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Tidbits for Political Junkies with Short Attention Spans & Hearty Appetites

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Tuesday, April 27, 2004

 
The Bush Environmental Record


Via the Hamster, we learn of Environment 2004's new report on the Bush Environmental record, aptly titled "Putting Polluters First,"

From the executive summary:

The pattern revealed by laying out the facts demonstrates that the president and his allies are radically committed to sacrificing the public interest in order to promote narrow private interests. It reveals their rejection of facts and science as a basis for public policy. And it reveals the unprecedented degree to which they are willing to intentionally mislead the American people.

Just one example of the literal crap foisted upon the public:
Factory farms. Of all the challenges to clean water, one of the greatest that our nation faces is from so-called “non-point source pollution”— polluted runoff from everything from farms to city streets. Of this challenge, the greatest single component is polluted run-off from the agricultural industry. The Bush administration issued new rules to shield factory farms— giant livestock farms that can house millions of animals— from responsibility for polluting our waters, allowing them to write their own pollution control plans that are withheld not only from the public but also from the states and even from the EPA itself. Keeping the public even more in the dark, the Bush administration failed to require that factory farms monitor groundwater for potential contamination by animal waste. Factory farms generate about 500 million pounds of waste each year. The disposal practice of over-applying manure on land creates contaminated run-off that poses a threat to waterways and drinking water sources. Major livestock producing states generally experience 20 to 30 serious water pollution problems per year involving spills from waste storage lagoons or contaminated runoff.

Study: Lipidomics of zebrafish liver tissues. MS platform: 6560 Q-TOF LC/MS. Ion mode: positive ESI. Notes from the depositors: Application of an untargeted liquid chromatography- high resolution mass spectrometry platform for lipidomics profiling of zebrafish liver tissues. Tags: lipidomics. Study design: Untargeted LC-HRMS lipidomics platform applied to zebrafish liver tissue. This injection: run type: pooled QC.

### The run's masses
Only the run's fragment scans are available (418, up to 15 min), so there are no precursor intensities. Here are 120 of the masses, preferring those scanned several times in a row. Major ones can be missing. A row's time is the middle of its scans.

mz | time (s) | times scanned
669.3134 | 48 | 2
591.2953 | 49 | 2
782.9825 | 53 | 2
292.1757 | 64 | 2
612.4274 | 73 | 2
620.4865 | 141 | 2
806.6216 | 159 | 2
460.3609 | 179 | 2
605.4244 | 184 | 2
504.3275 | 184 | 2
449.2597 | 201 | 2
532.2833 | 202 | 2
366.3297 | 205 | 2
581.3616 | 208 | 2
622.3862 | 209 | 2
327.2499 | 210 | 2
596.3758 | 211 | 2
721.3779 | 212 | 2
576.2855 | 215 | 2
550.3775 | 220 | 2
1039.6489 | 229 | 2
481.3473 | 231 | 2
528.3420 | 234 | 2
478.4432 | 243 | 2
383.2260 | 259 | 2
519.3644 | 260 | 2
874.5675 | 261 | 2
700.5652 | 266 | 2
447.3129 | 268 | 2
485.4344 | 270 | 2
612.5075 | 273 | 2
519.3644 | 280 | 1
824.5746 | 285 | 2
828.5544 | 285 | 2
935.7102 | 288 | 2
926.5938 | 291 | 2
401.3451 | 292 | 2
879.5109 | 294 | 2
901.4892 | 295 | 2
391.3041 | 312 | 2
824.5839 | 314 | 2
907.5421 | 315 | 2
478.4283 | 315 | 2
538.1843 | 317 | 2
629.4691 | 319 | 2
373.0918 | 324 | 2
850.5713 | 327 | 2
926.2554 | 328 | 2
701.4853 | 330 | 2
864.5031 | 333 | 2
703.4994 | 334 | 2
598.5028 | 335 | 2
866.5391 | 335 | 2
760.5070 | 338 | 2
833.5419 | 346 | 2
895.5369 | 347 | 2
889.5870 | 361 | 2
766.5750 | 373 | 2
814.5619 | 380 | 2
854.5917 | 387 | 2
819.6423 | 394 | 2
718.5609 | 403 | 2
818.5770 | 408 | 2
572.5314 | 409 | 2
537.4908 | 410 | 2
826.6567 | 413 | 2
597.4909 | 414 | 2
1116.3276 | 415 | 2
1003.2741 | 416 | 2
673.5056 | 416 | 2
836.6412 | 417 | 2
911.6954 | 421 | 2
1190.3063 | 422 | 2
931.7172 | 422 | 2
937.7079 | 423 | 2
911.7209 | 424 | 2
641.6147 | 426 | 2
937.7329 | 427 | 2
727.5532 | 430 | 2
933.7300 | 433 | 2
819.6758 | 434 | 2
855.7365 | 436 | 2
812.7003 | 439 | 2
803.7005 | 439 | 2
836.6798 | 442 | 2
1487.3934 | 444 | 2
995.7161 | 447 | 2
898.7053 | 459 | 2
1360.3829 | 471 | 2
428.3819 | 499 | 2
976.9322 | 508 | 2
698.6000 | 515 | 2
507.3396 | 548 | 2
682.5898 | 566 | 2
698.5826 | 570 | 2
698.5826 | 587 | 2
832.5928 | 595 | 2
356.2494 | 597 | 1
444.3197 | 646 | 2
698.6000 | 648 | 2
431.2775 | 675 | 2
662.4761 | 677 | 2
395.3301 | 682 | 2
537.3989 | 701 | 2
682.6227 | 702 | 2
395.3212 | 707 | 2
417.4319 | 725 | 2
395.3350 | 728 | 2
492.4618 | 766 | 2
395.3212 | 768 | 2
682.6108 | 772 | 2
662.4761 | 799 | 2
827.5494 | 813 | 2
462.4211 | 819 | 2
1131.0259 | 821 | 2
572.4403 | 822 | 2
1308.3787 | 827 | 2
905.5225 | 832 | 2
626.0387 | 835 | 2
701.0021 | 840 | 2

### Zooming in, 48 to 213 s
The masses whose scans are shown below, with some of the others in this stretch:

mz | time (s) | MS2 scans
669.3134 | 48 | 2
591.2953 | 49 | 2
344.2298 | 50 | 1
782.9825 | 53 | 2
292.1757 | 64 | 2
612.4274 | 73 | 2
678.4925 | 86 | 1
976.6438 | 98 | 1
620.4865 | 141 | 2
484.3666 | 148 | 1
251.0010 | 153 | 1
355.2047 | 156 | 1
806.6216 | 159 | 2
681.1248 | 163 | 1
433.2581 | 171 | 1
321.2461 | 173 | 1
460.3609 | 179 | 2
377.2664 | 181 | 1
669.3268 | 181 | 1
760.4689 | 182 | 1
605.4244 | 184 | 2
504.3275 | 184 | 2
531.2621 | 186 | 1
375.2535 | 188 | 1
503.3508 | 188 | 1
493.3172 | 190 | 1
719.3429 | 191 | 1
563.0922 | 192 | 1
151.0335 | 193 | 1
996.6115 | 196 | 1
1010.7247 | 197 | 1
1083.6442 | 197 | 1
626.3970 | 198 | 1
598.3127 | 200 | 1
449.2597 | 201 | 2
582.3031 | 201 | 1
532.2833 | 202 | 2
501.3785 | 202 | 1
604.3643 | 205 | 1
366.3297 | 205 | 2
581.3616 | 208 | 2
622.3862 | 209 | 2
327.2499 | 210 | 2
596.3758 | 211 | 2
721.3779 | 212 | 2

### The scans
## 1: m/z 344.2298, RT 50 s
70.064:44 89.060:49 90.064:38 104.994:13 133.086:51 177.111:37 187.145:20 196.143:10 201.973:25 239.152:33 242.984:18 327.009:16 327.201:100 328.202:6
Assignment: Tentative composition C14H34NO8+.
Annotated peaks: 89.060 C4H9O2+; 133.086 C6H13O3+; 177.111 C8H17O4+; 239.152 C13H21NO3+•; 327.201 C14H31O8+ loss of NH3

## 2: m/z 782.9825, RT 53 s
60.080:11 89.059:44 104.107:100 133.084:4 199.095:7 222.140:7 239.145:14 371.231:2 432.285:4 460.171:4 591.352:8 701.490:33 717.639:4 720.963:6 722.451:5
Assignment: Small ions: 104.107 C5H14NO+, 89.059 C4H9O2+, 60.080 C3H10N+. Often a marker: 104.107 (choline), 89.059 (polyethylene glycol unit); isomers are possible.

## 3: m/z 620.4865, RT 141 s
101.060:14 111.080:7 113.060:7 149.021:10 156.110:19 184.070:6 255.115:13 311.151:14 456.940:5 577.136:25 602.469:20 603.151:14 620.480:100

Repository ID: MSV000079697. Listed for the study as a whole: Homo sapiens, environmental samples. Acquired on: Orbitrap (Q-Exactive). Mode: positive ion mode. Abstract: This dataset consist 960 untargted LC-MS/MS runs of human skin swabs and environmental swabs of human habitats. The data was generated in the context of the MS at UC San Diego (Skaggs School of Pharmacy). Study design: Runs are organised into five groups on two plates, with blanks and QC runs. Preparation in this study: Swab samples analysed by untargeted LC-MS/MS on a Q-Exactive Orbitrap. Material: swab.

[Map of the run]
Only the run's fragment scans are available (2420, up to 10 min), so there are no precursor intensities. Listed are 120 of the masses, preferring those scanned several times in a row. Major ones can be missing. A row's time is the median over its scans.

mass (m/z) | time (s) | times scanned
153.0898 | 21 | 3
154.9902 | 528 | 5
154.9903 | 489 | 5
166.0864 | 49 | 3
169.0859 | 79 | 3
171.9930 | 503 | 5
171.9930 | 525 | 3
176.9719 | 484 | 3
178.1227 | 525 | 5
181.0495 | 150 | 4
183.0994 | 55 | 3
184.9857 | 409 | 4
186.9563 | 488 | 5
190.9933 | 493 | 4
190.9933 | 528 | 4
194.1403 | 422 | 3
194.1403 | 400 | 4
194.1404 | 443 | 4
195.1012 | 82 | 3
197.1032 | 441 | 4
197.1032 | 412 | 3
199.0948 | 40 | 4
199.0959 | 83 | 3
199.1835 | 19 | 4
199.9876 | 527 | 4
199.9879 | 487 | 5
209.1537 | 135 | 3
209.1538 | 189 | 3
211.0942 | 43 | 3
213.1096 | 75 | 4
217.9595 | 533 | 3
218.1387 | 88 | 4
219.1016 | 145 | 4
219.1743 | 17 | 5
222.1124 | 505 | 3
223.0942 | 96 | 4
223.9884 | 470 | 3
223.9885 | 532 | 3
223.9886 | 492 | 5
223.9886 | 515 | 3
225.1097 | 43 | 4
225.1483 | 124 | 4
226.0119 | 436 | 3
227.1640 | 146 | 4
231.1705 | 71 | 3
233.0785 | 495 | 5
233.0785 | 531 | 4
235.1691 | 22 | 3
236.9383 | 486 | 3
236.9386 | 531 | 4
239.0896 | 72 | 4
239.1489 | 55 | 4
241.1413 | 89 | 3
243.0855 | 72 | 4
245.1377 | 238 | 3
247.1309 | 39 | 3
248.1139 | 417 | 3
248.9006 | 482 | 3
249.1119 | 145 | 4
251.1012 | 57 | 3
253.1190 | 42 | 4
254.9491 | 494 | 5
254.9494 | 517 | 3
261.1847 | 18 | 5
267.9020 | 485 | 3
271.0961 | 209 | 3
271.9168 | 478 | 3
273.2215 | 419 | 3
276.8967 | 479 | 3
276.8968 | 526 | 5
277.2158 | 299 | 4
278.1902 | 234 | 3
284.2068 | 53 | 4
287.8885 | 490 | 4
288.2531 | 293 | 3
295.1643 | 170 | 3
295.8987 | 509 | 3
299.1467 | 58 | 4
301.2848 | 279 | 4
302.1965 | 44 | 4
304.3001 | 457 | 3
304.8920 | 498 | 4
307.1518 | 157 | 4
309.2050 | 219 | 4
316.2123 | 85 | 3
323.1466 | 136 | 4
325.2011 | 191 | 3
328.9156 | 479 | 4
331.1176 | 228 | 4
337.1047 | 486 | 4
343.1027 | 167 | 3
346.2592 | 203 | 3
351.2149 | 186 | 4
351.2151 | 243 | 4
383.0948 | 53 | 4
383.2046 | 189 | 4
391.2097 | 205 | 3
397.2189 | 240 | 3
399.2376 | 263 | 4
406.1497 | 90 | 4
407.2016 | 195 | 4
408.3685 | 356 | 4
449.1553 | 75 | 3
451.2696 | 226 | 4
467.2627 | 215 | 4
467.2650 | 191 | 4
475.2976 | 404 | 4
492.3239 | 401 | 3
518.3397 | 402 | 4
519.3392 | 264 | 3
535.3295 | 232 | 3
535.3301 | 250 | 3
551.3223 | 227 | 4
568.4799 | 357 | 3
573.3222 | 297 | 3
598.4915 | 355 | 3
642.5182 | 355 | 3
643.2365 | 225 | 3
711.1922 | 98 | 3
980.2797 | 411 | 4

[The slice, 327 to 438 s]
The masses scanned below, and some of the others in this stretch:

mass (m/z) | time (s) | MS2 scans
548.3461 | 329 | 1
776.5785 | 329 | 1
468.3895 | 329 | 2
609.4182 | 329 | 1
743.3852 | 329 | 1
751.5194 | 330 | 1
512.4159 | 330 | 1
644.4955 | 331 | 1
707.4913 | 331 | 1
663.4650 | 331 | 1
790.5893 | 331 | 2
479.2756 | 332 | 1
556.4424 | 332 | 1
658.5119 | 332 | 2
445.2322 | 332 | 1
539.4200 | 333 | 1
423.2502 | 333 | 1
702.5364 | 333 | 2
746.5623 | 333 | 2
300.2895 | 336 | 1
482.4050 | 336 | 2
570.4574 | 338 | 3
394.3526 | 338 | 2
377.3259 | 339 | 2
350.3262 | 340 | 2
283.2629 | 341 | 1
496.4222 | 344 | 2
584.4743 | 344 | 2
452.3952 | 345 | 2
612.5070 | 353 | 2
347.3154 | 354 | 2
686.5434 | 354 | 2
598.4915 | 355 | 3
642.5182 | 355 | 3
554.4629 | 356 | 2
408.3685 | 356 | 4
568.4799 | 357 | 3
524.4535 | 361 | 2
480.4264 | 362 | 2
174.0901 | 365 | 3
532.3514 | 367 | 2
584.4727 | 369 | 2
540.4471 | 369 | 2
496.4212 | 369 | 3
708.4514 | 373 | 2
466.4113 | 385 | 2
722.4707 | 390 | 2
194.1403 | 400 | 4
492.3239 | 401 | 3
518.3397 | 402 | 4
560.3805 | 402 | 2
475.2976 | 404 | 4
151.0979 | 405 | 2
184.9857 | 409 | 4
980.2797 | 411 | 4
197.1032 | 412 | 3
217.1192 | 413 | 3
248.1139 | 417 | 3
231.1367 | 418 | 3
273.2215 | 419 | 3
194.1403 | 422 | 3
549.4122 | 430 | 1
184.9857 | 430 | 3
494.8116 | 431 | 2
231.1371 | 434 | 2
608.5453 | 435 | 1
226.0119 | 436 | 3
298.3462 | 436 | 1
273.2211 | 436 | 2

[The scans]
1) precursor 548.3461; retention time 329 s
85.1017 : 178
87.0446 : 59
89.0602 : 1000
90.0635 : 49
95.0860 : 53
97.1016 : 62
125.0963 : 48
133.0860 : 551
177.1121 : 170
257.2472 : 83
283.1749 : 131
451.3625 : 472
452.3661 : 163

Operators of giant hog farms are no doubt grateful -- though anyone who lives downstream (or downwind) of one may be decidely less so.

Under the circumstances, I'm not surprised to hear this news: bottled water is now "the second-biggest segment of the beverage industry in the United States, with $8.3 billion in sales in 2003, behind only wine and spirits and beating out beer and coffee."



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